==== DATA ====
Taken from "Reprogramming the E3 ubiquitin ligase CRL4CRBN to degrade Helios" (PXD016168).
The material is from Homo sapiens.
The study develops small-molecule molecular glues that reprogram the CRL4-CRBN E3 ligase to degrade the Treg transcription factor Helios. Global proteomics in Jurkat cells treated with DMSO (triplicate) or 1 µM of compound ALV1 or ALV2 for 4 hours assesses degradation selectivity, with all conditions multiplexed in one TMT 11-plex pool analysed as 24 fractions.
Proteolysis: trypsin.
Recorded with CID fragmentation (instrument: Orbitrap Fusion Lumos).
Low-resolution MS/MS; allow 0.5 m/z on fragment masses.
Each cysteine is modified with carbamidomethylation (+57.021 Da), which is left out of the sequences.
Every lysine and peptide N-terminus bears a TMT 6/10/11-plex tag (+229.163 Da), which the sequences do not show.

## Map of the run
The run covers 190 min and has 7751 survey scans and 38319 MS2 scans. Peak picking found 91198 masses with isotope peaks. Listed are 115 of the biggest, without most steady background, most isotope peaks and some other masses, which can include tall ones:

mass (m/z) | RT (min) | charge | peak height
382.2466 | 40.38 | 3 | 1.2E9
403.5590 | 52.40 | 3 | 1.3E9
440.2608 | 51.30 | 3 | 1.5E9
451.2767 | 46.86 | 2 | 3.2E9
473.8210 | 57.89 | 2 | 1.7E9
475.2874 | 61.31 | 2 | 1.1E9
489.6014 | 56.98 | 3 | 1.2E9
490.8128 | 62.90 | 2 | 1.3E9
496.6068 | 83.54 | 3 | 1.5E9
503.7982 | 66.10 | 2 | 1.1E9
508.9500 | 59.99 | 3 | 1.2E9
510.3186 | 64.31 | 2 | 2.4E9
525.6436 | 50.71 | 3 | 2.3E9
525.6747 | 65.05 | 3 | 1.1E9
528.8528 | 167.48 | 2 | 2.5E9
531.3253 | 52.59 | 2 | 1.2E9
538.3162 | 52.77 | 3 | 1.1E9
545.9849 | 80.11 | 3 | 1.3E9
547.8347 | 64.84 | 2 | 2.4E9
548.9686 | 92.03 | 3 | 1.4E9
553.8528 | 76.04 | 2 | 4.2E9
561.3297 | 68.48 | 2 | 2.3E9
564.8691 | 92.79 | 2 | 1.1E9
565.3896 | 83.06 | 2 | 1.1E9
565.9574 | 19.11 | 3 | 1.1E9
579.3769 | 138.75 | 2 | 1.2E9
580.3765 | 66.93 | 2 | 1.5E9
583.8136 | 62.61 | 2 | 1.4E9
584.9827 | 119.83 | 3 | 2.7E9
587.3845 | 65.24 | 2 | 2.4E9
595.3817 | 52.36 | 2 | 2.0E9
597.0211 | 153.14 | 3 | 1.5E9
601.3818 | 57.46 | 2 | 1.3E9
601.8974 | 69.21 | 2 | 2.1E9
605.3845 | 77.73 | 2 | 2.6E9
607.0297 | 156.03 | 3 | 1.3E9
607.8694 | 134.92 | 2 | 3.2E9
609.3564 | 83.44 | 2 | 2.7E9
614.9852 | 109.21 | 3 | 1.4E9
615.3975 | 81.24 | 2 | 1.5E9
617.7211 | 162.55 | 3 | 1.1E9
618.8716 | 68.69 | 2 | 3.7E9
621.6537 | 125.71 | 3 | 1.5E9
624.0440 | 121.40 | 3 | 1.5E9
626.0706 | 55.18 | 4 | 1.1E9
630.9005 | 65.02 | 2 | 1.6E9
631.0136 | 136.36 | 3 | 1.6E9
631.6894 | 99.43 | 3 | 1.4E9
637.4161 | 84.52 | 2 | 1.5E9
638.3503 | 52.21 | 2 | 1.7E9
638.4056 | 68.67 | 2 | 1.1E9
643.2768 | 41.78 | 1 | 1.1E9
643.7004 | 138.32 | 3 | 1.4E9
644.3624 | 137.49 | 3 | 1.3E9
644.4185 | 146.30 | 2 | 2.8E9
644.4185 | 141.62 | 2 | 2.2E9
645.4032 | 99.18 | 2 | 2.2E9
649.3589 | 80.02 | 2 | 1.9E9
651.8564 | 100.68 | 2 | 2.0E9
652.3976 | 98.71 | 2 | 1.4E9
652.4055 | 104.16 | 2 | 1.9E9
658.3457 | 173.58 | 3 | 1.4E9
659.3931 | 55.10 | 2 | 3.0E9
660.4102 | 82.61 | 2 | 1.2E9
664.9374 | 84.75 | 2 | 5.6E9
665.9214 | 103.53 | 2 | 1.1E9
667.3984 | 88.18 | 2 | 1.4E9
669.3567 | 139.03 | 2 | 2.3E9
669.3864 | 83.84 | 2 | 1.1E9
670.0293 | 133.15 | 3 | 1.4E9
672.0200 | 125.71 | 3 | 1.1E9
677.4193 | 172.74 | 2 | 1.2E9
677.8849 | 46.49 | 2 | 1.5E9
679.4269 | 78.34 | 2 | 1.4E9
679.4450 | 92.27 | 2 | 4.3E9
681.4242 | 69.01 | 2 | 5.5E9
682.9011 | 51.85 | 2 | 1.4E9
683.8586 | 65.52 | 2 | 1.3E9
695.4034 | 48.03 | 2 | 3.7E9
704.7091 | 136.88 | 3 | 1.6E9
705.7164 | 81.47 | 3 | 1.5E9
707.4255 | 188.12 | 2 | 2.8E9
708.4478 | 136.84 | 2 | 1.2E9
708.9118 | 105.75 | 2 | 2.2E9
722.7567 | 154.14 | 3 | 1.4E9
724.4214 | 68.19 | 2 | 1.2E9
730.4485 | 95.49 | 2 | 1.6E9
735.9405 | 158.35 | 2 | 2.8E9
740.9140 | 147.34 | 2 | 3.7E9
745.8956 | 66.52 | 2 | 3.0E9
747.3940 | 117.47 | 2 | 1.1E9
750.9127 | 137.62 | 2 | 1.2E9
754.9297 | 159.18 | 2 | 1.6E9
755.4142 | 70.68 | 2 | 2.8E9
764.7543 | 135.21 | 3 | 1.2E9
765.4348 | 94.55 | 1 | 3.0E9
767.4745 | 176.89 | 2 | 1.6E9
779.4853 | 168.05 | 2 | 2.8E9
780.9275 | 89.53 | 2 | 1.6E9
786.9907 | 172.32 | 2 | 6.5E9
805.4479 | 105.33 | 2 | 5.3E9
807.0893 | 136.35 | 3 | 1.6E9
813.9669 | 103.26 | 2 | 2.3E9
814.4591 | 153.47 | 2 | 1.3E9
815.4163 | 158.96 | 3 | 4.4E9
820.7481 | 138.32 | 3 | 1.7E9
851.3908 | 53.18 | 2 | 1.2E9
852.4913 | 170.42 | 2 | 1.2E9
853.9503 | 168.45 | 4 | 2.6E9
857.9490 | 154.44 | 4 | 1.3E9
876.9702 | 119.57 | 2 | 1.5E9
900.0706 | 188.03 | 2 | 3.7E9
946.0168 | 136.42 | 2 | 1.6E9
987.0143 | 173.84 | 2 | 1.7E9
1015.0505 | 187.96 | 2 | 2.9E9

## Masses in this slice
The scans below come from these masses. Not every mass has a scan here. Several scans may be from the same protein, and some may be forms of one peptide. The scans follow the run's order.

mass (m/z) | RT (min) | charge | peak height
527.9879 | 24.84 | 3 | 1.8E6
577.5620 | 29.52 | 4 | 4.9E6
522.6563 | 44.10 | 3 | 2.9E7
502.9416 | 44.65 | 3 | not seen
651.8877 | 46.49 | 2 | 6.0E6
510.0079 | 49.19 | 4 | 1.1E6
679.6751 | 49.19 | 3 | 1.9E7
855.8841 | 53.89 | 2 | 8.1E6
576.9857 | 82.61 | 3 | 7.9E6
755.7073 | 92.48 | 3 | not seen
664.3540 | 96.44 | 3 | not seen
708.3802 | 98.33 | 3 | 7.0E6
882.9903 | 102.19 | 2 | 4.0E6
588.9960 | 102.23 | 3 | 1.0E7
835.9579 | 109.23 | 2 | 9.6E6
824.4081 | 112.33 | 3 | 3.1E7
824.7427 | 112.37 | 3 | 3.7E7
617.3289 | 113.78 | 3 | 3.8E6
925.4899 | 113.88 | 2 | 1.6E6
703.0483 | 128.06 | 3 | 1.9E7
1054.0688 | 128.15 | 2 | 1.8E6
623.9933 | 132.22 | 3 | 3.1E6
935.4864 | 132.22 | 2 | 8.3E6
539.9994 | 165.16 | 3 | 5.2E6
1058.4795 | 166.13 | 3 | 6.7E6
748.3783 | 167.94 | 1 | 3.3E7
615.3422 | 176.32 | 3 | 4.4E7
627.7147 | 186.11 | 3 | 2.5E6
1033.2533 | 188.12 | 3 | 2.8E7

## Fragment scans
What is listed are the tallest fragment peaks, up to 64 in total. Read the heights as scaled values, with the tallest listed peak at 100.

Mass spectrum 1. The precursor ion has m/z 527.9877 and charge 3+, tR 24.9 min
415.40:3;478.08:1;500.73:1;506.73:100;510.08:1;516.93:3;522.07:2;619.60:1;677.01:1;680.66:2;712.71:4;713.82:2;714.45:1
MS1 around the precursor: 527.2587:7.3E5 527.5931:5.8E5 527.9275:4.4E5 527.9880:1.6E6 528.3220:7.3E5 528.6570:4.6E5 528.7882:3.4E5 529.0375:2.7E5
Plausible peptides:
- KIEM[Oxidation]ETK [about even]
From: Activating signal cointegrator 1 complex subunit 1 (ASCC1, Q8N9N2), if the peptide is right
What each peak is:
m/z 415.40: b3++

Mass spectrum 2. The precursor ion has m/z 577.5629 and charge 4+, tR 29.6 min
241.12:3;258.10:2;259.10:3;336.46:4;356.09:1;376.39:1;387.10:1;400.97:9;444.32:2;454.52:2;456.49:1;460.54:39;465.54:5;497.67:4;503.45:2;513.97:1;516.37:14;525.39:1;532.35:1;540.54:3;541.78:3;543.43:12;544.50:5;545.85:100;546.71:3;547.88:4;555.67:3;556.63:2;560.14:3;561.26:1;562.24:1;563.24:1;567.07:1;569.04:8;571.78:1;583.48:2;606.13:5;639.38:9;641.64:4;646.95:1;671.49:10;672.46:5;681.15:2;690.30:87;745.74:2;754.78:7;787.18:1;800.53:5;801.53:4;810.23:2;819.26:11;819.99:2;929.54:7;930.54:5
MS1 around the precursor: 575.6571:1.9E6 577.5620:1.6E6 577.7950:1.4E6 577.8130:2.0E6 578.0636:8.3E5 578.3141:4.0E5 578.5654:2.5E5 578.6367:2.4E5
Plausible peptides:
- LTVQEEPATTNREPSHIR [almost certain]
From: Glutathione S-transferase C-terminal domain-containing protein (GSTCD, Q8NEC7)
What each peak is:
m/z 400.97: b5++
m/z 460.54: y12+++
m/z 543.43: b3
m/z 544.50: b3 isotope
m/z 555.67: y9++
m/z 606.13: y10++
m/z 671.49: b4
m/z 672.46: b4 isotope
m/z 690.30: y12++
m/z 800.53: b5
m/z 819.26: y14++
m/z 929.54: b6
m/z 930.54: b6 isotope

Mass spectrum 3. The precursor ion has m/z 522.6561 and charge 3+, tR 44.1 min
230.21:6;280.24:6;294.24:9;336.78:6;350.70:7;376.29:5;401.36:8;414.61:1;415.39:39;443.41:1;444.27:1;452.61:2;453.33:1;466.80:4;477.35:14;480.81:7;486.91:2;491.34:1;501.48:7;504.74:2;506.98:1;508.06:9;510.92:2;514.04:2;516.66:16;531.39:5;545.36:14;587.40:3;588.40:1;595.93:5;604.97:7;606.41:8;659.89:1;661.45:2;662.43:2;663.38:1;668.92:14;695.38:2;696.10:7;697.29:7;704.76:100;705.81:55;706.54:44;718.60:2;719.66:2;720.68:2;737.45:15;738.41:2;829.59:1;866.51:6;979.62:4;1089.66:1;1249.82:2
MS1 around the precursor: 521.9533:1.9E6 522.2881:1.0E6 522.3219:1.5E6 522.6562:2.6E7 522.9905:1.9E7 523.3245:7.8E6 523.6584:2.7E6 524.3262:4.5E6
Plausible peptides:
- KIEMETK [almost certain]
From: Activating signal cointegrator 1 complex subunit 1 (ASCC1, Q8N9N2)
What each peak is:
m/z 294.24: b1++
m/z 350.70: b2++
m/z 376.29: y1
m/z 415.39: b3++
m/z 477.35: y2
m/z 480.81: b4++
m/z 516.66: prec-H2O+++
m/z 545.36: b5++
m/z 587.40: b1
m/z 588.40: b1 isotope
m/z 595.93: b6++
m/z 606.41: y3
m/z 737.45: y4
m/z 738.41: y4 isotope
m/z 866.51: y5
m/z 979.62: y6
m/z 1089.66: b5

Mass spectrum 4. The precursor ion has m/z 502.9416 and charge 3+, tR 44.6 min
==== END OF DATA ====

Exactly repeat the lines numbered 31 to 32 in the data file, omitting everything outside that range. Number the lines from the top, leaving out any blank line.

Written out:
548.9686 | 92.03 | 3 | 1.4E9
553.8528 | 76.04 | 2 | 4.2E9